Russian President Vladimir Putin's right-hand man said in an interview today on ABC's "Good Morning America" that current relations between Russia and the United States are "maybe even worse" than the Cold War.
Kremlin spokesman Dmitry Peskov also told ABC News chief anchor George Stephanopoulos that the allegations of Russia's interference in the 2016 U.S. presidential election are "fake news" and "slander."
"It has no evidence at all," he said of the claims.
Peskov pointed to then-President Barack Obama's sanctions against Russia in late December in response to the alleged election interference as one reason for relations between the two countries being "maybe even worse" than during the Cold War.
On Dec. 29, Obama announced in a statement "a number of actions in response to the Russian government's aggressive harassment of U.S. officials and cyberoperations aimed at the U.S. election."
The actions included the expulsion of 35 Russians identified by the U.S. as Moscow intelligence operatives and sanctions against five Russian entities and four individuals for alleged cyberassaults on Democratic party operatives and political organizations during the presidential campaign.
Obama also announced the shutdown of two massive Russian recreational compounds in Maryland and New York, which U.S. officials said were used for intelligence purposes.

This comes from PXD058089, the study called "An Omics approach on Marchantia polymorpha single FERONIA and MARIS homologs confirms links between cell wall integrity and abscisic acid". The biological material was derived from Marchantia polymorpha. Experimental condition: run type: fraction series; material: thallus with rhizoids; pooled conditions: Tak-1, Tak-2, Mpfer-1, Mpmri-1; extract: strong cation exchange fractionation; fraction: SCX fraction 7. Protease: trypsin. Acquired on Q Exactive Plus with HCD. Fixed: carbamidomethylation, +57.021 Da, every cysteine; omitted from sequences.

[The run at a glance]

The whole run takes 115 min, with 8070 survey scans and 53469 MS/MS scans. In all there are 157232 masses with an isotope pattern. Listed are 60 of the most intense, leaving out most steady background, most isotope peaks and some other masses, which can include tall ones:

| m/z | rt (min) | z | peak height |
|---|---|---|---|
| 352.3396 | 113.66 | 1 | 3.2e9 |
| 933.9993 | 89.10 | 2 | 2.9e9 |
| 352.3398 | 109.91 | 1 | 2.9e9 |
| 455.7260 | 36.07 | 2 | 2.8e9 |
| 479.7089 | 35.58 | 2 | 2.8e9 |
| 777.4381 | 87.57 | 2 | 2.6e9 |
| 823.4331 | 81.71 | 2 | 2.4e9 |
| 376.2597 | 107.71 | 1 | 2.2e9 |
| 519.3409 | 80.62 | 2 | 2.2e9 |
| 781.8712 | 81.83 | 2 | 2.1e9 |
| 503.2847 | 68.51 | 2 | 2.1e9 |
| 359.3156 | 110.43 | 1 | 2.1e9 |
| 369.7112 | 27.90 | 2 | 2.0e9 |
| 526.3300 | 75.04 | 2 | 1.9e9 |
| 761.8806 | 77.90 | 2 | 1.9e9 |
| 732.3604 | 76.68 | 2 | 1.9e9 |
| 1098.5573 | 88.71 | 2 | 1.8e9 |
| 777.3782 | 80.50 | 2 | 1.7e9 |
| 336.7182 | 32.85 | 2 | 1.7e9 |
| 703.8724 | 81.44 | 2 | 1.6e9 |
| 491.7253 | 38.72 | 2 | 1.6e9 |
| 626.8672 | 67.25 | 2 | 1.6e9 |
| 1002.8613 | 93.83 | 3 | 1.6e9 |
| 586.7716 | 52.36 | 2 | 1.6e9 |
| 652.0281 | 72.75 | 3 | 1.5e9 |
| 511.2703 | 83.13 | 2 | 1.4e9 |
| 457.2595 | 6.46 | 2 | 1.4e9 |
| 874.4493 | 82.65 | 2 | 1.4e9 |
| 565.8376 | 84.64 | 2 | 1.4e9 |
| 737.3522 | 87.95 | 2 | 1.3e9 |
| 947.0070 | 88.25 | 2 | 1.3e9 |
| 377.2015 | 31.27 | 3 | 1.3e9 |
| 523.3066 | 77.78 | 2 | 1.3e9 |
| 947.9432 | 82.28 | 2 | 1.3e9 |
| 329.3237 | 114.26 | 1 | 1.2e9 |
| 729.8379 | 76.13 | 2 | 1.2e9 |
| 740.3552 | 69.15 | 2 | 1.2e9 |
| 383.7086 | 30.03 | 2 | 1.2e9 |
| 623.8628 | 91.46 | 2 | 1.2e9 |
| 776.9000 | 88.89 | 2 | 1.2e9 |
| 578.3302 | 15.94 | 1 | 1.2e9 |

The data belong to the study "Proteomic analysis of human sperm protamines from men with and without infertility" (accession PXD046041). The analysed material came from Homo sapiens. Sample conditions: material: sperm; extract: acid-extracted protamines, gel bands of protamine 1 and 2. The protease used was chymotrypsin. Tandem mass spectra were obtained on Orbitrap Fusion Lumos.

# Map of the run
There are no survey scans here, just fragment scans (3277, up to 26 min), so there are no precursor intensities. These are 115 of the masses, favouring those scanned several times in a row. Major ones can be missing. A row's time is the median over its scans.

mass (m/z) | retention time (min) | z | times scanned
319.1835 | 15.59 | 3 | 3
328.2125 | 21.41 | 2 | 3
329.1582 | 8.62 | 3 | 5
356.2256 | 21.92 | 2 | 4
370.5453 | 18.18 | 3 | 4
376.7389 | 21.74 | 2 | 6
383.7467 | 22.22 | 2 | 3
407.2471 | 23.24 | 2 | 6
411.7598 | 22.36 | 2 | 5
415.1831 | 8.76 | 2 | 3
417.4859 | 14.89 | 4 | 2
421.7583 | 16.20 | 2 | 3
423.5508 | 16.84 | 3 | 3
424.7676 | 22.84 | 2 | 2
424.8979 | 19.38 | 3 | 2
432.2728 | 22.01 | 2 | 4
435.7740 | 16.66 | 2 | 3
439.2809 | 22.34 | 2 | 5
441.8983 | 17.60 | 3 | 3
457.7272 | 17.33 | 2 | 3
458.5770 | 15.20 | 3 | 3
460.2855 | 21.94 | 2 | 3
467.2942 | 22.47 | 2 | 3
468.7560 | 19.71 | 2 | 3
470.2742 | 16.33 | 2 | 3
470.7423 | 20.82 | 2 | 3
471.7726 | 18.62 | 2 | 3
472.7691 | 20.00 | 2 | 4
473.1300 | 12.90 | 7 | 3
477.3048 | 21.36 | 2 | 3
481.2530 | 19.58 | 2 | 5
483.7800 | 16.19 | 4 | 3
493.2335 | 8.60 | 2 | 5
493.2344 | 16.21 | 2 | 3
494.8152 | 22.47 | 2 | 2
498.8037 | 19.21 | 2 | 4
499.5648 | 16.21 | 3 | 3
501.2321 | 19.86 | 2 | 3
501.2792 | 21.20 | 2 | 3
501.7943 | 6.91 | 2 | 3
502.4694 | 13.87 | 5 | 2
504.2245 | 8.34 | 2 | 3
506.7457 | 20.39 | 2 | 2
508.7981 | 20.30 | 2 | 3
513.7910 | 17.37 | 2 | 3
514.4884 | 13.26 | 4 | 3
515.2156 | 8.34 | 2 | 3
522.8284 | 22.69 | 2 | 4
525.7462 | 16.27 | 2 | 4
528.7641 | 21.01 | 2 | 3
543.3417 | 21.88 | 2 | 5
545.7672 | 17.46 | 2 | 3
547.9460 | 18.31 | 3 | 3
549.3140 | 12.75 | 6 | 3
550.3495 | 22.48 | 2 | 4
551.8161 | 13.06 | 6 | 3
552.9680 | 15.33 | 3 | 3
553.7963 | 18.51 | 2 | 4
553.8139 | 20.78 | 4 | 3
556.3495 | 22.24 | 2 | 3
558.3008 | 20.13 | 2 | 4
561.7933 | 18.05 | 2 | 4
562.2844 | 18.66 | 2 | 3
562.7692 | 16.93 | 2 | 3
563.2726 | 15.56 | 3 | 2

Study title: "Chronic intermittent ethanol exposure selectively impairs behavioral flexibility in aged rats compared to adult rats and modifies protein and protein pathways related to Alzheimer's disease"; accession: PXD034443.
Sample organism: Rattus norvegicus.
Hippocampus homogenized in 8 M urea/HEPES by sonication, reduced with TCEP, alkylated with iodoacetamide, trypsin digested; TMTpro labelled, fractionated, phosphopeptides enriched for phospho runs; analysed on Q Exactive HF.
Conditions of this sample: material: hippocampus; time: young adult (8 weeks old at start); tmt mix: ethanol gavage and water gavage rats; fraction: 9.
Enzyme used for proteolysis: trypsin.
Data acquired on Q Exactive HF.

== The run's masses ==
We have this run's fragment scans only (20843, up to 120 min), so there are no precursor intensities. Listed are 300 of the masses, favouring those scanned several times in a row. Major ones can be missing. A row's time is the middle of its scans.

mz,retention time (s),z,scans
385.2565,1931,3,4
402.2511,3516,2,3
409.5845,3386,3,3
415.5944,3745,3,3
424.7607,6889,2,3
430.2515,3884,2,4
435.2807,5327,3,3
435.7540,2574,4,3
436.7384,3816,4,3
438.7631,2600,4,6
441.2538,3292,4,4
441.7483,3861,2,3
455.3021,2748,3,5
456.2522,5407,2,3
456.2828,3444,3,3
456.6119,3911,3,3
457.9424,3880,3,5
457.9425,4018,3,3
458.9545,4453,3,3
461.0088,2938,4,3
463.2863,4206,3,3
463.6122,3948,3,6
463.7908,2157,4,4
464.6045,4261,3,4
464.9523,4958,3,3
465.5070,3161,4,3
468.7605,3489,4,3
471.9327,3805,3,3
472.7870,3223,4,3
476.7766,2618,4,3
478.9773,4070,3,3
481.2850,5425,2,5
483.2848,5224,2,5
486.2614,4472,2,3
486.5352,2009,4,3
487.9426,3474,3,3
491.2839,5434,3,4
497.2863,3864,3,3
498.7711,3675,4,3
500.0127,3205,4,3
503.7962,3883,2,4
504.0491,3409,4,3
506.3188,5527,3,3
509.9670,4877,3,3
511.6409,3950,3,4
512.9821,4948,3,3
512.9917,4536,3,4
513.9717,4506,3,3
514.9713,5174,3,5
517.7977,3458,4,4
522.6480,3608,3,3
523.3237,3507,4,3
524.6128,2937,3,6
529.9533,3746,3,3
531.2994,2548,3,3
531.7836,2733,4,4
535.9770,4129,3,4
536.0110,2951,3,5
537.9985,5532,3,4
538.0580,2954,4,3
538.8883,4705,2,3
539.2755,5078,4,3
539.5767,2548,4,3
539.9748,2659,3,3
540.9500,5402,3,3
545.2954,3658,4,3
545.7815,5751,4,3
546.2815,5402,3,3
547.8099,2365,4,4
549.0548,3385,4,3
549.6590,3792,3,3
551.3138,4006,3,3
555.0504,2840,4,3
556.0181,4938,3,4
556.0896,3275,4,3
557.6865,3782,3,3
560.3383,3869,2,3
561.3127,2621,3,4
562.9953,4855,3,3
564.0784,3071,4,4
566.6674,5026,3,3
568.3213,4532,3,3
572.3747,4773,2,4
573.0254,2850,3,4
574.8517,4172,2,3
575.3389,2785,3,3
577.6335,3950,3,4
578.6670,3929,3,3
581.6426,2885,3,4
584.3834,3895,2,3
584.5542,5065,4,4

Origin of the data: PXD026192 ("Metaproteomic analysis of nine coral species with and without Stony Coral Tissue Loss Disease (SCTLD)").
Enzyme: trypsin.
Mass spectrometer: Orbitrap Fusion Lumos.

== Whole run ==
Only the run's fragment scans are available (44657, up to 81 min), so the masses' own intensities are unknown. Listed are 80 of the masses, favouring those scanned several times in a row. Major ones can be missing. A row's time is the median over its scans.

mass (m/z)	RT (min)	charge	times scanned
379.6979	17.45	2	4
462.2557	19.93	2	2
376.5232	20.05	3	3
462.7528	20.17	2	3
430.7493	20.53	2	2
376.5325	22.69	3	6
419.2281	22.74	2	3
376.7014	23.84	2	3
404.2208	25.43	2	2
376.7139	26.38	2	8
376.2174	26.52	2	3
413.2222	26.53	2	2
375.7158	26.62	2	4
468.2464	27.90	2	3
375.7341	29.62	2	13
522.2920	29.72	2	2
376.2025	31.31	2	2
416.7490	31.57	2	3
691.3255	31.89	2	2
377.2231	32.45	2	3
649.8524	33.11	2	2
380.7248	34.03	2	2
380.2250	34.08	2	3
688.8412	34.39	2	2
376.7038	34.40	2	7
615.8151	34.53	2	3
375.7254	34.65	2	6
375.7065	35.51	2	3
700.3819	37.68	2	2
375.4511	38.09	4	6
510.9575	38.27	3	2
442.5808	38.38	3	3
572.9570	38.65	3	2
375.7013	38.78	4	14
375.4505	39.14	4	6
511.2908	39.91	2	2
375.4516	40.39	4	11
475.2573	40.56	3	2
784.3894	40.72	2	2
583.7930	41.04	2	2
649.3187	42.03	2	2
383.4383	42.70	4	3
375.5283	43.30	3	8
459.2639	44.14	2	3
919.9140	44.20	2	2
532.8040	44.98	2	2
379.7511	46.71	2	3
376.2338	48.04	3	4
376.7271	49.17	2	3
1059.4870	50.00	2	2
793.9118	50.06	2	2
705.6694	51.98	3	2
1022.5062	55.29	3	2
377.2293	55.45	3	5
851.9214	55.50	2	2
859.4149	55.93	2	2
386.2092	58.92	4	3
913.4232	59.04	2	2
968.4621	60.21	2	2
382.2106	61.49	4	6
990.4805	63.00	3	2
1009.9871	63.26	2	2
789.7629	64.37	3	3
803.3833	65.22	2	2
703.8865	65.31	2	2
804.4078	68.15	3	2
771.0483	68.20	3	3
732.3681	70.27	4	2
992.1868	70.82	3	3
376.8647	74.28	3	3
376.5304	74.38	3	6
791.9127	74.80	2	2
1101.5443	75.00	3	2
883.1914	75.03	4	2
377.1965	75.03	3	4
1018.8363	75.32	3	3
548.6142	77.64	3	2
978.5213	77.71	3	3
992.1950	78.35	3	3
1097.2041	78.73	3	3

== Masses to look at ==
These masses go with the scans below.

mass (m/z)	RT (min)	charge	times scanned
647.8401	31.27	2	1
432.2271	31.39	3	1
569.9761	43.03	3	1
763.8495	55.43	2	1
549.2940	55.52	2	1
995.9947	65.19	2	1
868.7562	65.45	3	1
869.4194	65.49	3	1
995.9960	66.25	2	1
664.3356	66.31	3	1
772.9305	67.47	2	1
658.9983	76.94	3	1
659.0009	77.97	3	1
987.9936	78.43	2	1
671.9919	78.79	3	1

"Is it friendly? I'm afraid no," Peskov said of the actions. "It's not friendly. It's not legal in terms of international law. So, of course, it was a very significant damage for our bilateral relations organized as a farewell parting by the then-administration in Washington."
Although Peskov flatly denied any Russian interference in the election, he acknowledged that Russians generally saw Trump's candidacy for president more favorably than that of his Democratic rival, Hillary Clinton, because of the real estate mogul's remarks during the campaign about the possibility of improving relations with Moscow.
"The reason is very simple," Peskov said on "GMA." "It's not about preferring someone. It's about whose ideas are more close to you and whose ideas are more welcome in Russian public opinion."
The Kremlin spokesman said that however bad relations are now between Russia and the U.S., they could improve.
"I think if two presidents meet each other, if they exchange views and if they decide that they want to reestablish a dialogue, then there will be a chance for our bilateral relations to get better," he said.
U.S. intelligence agencies released a declassified report in January concluding that Putin ordered a campaign to influence the 2016 election in favor of Trump.
"We assess Russian President Vladimir Putin ordered an influence campaign in 2016 aimed at the U.S. presidential election. Russia's goals were to undermine public faith in the U.S. democratic process, denigrate Secretary Clinton and harm her electability and potential presidency," the report reads, referring to the Russian government's "longstanding desire to undermine the U.S.-led liberal democratic order."
"We further assess Putin and the Russian government developed a clear preference for President-elect Trump," the report continued, saying Putin nursed a "grudge" against Clinton "for comments he almost certainly saw as disparaging."